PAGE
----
TOKYO - You wouldn't think the Cincinnati Symphony Orchestra could top the performance it gave in Japan's Suntory Hall on Sunday. But in a return visit to this great Tokyo concert hall on Wednesday night, it did.
Musically, the orchestra's seven-concert, two-week tour of Japan has been a steady crescendo through some of Japan's finest halls. For the finale in Suntory Hall, the whole tour seemed to be summed up in its performance of Rachmaninoff's Symphony No. 2 under Paavo Järvi's leadership.
It was perfection, not only for the romantic sweep, interpretive power and excellent playing, but also for the sheer sonic beauty of this orchestra in an acoustic gem.
Like every other concert here, tickets were expensive (up to $255) but the hall was full, and patrons mobbed the table of Järvi's CDs - with the CSO and his other orchestras - at intermission. Listeners barely moved during the concert, but they applauded and cheered enthusiastically until Järvi had provided two encores and he finally waved goodbye.
There was perhaps no finer showcase for the Cincinnati strings than Rachmaninoff's Symphony No. 2, which concluded the program. From the opening, the sound of the basses was dark and mellow, adding to the melancholy aura of this piece. The strings played with warmth and refinement, resulting in a breathtaking sheen. With the horns' glowing sound and the subtlety of expression in the winds, you could only revel in the magical sound in this hall.Järvi's view was spacious as he swept up the orchestra with broad gestures through one great theme after another. He took time to linger on the romantic passages, balancing poetic feeling with drama, energy and drive.
The heart of Rachmaninoff's Symphony is the slow movement. You could hear a pin drop when Järvi and the orchestra began one of the most gorgeous love themes ever written, and principal clarinetist Richie Hawley performed the famous solo.
Järvi opened with the American music that has defined this tour. In Bernstein's "Divertimento," one was struck by the clarity of the orchestra's sound, but it was also a fun showpiece for orchestral soloists, including cellist Ilya Finkelshteyn, violist Basil Vendryes, percussionist William Platt (performing his last international tour before retirement) and Carson McTeer on tuba.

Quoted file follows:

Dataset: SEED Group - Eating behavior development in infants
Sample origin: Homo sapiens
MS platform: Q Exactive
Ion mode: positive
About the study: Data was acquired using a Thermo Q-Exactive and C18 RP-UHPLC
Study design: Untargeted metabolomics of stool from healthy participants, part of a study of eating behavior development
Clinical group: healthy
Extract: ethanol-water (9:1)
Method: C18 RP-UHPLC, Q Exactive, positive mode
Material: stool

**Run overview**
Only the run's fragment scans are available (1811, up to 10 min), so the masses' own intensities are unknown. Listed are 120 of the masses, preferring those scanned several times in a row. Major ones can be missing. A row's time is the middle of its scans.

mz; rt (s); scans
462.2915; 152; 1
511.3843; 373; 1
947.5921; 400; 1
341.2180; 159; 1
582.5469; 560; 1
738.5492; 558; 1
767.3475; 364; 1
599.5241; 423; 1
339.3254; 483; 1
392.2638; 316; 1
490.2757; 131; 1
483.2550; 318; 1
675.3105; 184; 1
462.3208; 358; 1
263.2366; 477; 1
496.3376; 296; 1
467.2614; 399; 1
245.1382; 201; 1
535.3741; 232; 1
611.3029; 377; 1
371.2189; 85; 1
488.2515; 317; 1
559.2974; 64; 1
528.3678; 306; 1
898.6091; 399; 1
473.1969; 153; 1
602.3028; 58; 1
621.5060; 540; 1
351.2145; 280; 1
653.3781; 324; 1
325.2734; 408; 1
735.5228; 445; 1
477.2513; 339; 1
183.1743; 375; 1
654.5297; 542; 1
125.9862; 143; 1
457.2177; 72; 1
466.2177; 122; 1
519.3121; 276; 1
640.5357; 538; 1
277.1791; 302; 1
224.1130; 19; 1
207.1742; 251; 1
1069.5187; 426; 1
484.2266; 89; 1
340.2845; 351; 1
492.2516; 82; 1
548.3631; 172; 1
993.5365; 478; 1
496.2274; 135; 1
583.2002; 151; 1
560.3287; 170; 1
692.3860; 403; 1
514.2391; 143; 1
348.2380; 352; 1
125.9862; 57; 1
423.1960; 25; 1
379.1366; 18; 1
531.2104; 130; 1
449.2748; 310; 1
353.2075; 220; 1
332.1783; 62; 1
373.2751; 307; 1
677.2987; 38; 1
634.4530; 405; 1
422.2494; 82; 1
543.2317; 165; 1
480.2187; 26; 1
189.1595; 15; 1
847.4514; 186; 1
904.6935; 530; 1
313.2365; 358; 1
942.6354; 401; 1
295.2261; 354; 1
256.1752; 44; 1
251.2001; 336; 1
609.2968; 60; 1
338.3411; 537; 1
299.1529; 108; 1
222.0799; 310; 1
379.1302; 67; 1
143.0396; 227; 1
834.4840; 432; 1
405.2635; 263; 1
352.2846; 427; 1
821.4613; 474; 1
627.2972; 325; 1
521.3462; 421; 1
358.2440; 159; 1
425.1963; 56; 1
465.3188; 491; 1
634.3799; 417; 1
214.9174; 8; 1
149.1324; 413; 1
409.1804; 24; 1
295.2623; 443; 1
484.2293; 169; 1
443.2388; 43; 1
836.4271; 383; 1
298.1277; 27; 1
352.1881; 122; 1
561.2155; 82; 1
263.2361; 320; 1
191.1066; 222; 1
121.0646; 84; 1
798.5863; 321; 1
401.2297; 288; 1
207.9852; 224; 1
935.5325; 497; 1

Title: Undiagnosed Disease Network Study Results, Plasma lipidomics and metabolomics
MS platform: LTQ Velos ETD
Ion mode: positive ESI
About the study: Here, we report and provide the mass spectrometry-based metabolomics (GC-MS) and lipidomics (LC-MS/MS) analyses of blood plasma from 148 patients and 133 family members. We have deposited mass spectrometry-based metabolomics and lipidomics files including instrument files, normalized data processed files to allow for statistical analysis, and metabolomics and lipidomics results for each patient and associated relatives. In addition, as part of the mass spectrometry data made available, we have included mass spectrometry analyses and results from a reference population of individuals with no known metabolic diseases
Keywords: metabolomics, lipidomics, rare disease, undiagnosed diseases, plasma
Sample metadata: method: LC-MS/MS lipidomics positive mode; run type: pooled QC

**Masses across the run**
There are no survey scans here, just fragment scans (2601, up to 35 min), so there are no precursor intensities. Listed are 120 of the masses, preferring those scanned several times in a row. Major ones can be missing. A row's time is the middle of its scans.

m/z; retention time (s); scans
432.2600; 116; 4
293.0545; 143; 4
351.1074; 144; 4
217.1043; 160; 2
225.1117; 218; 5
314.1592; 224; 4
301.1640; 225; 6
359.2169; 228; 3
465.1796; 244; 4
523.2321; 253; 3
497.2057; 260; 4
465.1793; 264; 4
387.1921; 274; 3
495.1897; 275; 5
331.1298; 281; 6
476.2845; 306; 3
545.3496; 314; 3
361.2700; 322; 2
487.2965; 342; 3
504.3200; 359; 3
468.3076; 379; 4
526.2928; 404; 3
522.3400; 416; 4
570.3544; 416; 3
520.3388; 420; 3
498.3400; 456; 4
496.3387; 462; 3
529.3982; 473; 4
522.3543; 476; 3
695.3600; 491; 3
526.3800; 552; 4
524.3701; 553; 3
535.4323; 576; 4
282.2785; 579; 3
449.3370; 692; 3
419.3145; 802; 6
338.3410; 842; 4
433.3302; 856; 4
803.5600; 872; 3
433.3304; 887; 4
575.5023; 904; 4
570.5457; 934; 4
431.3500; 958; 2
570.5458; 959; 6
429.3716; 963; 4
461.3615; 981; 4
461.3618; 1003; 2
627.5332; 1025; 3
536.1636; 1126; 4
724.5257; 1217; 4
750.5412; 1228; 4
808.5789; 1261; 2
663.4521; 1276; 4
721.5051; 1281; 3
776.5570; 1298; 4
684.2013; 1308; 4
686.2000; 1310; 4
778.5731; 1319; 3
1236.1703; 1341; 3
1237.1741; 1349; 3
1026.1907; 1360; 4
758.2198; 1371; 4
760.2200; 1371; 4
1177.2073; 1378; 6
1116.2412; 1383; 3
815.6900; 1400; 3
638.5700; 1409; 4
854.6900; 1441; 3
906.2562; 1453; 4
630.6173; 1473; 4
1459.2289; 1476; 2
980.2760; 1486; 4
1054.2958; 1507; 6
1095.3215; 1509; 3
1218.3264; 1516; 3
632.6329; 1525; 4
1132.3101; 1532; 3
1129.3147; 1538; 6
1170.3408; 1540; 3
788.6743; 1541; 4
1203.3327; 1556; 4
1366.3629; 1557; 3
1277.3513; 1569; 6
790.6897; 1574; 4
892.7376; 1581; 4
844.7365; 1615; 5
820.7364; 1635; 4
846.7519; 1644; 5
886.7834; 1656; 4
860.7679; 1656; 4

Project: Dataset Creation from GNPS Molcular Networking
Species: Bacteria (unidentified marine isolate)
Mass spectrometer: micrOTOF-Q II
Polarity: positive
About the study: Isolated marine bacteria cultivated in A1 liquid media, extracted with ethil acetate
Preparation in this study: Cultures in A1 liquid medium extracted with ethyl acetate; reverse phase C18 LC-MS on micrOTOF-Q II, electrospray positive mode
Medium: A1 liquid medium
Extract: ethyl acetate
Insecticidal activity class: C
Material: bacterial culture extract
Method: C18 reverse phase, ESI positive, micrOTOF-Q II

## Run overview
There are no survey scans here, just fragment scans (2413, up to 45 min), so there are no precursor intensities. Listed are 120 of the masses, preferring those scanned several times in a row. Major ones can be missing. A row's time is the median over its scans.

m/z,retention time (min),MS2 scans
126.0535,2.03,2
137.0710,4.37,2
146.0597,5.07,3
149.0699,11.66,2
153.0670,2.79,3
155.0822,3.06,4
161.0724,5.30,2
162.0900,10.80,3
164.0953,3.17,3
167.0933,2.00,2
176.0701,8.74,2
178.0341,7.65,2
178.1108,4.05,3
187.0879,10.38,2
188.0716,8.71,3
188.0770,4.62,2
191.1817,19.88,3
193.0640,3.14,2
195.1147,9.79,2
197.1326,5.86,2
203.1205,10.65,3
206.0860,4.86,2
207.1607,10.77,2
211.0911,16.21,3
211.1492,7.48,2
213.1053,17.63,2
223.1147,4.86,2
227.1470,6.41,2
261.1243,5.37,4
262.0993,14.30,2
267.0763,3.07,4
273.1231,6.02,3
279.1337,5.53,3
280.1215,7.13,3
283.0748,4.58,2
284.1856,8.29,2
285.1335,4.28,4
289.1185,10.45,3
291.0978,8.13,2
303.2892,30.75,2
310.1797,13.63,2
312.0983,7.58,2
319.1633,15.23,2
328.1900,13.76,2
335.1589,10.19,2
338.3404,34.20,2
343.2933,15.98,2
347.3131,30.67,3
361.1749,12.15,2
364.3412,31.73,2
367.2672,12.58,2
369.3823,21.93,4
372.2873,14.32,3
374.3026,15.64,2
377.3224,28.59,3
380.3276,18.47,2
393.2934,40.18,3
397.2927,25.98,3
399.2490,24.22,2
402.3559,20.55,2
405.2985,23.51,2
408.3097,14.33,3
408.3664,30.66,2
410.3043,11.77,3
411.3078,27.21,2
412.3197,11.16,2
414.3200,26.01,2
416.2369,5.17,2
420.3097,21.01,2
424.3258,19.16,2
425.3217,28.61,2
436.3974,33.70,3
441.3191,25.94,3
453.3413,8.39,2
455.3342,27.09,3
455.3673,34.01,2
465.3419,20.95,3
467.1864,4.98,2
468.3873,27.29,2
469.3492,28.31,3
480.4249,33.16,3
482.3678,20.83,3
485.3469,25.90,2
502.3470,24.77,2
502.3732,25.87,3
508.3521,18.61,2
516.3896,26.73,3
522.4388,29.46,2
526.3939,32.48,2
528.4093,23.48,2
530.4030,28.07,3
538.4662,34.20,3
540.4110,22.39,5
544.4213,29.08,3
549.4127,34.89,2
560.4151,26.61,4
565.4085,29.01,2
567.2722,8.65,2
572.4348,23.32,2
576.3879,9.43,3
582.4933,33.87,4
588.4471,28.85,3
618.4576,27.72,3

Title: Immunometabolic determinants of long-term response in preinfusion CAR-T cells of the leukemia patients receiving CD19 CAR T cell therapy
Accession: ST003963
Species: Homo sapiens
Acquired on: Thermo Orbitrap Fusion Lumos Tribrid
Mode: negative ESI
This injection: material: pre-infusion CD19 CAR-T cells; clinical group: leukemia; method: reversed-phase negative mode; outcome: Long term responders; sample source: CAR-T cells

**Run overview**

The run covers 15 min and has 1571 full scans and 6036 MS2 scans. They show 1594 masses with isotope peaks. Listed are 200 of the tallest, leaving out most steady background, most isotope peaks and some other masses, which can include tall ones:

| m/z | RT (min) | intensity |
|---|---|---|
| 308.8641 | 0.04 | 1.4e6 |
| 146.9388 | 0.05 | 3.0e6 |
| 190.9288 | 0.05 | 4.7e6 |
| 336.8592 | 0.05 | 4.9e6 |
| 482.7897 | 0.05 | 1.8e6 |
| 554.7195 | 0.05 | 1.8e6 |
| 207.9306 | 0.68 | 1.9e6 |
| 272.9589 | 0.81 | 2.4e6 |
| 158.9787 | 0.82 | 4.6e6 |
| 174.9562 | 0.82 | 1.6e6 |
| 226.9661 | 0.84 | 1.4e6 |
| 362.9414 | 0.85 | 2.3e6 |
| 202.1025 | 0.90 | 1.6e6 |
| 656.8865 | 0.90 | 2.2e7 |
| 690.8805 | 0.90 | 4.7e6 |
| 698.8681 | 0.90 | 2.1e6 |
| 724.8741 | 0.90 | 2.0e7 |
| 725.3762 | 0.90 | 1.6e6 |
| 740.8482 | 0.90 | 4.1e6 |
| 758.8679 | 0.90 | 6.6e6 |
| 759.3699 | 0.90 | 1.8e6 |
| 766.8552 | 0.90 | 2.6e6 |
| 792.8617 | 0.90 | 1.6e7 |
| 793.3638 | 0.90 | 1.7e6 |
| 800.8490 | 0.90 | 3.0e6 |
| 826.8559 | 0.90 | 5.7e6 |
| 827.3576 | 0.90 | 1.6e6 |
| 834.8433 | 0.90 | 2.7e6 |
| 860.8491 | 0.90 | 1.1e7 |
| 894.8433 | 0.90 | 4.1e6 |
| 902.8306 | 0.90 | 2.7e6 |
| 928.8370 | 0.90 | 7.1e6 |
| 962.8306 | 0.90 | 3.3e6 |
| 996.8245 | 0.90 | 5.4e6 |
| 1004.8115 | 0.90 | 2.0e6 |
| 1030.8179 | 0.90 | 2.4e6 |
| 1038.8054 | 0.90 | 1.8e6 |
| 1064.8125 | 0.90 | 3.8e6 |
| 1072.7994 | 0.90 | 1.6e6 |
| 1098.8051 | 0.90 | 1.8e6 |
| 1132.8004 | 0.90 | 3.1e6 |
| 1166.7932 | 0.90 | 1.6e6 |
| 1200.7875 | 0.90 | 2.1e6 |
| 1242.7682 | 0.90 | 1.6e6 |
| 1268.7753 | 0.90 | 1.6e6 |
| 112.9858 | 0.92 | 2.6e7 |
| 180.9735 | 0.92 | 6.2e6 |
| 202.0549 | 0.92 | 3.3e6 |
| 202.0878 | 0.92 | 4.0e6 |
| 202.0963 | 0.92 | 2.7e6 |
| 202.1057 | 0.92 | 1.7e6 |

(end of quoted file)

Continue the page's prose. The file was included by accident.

Järvi brought out the humor wonderfully, and for the finale, the entire brass section and the piccolos stood.
As soloist, Polish pianist Krystian Zimerman joined the orchestra for his fifth and final performance of Gershwin's "Rhapsody in Blue." It was an erratic reading of this great jazz concerto, but it was his best and most unified performance with the orchestra on the tour.
Hawley stretched out his "smear" and played superbly throughout, and the orchestra, including banjo (Paul Patterson), slapping basses and three saxophones, sounded terrific. The crowd ate it up. For an encore, Zimerman dashed off Gershwin's Prelude No. 3.
On Tuesday, the orchestra performed in Yokohama's Minato Mirai Concert Hall. Built in 1998, it is a massive, shoebox-shaped contemporary hall, centered by a spectacular organ built by C.B.Fisk Inc. of Gloucester, Mass.
A large, festive crowd was on hand for the matinee performance, perhaps because it was Japanese Culture Day, a national holiday to promote the arts and academics.
Järvi led his American program, starting with Bernstein's Overture to "Candide" and "Divertimento." It was clear that this hall was not as acoustically friendly as the others had been, although it is a popular destination for major orchestras.I've found Zimerman's "Rhapsody in Blue" to be the most puzzling of all of his tour performances. This reading was more romantic and over-pedaled than the others, with sudden changes of tempo that found him attacking the music like a man possessed. It was more Liberace than the refined artistry for which he's known, and he missed notes and seemed lost at least once. He crashed through his encore so fast that it was a blur and lost all sense of rhythm.
The audience cheered.
Also on Tuesday, the orchestra gave its final performance of Dvorak's "New World" Symphony. Despite acoustical challenges, the lightness and the expressive detail Järvi achieved was impressive.
As in the other performances, the audience didn't seem to breathe, especially during Christopher Philpotts elegant English horn solo in the Largo.
Järvi, leading without a score, employed relaxed tempos, breadth and affection. The audience demanded encores, and got two Brahms Hungarian dances, before Järvi pulled concertmaster Timothy Lees off the stage.
The fans continued applauding long after most of the musicians had exited, until finally, Järvi made a surprise appearance, pulling his coat back on for one last bow. At the CD signing later, the long line snaked several times through the hall.
On Monday in Yokohama, Järvi and a quintet of brass players gave a presentation about American music for invited music students, their teachers and other interested members of the Yokohama music community.The orchestra returns home to Cincinnati today.